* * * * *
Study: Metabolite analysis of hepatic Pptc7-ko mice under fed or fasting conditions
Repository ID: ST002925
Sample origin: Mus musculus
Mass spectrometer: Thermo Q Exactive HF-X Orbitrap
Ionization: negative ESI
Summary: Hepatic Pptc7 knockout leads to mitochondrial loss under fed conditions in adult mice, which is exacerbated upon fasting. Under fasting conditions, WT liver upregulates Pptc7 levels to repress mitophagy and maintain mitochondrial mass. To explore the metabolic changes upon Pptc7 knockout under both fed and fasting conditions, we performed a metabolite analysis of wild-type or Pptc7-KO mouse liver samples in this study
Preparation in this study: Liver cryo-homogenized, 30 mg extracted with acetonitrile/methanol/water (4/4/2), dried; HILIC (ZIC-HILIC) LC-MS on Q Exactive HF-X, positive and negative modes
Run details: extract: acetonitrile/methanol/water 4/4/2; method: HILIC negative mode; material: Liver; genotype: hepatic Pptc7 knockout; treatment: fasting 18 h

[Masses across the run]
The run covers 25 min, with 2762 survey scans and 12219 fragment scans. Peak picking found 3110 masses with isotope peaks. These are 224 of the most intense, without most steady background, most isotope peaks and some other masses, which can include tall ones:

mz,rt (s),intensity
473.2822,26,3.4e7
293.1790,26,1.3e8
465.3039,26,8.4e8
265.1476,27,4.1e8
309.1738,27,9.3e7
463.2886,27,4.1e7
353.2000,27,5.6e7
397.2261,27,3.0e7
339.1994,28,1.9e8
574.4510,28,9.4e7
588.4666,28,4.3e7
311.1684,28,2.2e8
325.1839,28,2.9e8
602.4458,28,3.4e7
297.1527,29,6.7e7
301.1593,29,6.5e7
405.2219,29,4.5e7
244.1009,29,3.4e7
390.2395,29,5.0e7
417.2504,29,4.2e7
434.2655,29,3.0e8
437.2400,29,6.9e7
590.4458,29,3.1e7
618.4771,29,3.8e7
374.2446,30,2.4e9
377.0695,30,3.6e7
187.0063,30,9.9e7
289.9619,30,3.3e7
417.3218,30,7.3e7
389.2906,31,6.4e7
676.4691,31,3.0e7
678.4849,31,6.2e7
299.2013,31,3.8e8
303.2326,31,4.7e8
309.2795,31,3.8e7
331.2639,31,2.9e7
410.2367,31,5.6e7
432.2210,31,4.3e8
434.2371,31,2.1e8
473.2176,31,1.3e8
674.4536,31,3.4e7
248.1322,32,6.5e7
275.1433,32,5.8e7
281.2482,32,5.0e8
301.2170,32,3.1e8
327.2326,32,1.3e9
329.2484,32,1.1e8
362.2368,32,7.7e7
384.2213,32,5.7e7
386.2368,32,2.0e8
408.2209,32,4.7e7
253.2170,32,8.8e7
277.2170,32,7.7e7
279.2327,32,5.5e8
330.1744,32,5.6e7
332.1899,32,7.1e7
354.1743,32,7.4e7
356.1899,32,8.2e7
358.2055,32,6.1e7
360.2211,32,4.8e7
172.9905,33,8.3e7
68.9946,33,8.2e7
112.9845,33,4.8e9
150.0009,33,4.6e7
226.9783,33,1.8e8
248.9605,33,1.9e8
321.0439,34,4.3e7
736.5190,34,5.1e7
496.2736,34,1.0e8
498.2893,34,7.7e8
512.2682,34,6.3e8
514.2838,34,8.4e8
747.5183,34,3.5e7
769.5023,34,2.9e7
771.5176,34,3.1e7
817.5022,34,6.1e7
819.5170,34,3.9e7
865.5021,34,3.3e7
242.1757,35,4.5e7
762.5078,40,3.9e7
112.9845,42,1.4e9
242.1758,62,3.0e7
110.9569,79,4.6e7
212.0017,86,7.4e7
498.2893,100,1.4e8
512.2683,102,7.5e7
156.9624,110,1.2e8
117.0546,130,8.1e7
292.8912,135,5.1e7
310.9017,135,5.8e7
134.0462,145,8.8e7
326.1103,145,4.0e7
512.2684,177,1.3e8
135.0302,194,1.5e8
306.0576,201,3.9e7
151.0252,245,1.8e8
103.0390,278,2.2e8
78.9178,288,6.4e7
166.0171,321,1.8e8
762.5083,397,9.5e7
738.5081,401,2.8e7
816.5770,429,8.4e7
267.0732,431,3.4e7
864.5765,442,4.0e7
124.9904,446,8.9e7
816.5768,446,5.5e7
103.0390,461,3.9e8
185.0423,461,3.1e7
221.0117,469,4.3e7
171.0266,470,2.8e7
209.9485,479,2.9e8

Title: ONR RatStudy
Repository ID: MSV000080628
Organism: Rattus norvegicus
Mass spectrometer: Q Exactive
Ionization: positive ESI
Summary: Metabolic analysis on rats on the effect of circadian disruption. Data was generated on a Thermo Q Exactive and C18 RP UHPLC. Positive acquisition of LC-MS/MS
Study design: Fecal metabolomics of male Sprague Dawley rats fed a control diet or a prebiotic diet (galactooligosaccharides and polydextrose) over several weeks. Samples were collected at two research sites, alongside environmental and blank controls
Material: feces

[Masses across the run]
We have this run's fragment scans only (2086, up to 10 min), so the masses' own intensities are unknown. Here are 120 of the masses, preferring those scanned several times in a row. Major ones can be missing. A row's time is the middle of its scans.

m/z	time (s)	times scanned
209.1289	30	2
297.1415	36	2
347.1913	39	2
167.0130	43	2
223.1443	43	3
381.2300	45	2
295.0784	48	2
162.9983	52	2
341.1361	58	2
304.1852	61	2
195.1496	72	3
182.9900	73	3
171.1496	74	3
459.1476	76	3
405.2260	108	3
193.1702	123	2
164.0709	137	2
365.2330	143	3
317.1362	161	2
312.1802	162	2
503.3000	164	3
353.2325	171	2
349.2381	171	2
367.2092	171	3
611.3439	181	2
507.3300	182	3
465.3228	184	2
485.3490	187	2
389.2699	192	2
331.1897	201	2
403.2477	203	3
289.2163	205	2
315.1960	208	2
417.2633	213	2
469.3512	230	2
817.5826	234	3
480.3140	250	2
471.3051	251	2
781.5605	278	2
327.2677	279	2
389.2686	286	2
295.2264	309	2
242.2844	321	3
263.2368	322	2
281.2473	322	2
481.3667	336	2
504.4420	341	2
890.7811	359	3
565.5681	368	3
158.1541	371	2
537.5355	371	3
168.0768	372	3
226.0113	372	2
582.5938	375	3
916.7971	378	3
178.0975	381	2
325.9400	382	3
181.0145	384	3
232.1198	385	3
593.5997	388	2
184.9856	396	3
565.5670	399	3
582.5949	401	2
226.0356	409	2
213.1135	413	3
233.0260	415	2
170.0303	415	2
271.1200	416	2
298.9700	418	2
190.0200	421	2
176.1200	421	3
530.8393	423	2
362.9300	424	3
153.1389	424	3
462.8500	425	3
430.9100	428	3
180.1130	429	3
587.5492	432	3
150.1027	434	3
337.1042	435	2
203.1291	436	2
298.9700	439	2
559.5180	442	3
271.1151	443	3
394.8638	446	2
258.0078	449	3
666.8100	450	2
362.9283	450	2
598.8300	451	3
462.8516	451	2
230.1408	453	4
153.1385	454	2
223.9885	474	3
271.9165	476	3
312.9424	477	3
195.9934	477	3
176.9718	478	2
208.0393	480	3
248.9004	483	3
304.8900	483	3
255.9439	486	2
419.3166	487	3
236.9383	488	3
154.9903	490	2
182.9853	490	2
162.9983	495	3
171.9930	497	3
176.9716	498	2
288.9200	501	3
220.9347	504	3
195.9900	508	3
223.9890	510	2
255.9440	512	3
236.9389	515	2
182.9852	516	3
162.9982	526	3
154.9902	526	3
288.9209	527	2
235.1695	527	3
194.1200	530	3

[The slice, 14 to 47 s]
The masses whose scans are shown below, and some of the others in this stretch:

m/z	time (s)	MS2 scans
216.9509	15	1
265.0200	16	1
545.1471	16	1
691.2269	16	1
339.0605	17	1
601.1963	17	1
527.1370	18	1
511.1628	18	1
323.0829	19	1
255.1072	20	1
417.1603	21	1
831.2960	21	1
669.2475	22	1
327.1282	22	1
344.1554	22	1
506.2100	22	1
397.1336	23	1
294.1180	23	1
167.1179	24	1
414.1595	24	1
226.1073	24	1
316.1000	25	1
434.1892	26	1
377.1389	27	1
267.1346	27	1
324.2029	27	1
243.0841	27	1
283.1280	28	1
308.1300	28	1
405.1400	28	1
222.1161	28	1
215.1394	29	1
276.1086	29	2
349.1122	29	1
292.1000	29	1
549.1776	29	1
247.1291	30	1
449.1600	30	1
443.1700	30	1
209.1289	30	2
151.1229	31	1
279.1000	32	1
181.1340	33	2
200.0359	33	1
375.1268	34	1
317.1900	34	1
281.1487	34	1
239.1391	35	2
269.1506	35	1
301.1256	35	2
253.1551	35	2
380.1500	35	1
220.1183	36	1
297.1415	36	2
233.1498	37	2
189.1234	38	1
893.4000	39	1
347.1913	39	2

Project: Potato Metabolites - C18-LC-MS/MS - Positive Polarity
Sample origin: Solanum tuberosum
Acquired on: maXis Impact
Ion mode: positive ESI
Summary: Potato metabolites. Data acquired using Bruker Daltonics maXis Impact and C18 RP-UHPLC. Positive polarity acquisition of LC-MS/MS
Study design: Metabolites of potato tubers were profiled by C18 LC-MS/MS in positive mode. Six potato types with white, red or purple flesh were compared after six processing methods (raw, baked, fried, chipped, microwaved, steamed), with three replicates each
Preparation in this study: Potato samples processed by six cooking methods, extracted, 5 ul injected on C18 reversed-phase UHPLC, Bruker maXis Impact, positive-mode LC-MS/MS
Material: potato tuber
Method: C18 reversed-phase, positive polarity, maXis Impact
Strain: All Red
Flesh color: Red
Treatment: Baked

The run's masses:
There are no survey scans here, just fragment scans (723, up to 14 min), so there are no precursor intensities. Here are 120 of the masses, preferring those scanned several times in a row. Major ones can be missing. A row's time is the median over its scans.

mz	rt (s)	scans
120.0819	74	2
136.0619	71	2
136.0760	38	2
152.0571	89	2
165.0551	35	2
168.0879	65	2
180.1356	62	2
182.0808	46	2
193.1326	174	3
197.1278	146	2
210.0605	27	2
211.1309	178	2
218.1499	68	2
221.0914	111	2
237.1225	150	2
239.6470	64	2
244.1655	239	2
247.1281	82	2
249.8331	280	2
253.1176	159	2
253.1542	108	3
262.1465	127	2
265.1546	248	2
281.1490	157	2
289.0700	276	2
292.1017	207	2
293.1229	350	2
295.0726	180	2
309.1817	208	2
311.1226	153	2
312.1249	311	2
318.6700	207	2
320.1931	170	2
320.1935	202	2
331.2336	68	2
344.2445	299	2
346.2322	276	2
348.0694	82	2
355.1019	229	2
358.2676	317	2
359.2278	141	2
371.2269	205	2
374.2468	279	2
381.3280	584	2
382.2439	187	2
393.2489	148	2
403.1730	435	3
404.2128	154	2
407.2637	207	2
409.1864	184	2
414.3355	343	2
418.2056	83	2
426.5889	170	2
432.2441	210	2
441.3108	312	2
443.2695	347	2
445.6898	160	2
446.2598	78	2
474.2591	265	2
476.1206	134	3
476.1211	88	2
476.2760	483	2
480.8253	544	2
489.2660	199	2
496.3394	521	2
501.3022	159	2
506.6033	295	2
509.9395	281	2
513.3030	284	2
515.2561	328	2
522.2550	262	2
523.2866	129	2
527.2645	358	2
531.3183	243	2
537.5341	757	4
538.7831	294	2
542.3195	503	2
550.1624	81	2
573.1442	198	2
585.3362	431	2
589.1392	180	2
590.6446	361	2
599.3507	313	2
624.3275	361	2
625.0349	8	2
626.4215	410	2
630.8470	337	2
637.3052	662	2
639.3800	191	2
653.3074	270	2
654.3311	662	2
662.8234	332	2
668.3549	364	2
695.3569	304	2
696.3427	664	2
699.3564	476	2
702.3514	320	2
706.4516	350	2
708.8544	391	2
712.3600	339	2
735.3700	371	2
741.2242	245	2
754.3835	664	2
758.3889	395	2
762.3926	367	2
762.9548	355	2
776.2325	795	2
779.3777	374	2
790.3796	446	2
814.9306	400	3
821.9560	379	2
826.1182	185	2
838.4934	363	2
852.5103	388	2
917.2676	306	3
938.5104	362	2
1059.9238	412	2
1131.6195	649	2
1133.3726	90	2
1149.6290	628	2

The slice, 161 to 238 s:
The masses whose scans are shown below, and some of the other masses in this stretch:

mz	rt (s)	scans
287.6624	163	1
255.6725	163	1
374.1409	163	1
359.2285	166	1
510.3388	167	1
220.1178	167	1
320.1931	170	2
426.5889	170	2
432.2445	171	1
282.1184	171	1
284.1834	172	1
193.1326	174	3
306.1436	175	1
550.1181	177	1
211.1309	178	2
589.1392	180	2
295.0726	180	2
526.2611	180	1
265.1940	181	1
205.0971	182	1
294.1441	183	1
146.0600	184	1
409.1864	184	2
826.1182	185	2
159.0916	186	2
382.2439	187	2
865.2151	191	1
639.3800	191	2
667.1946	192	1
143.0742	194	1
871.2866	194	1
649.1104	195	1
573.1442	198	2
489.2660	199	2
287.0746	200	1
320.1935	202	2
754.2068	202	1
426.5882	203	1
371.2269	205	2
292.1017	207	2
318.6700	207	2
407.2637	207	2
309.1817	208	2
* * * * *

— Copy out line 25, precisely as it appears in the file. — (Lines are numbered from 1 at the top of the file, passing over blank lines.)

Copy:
602.4458,28,3.4e7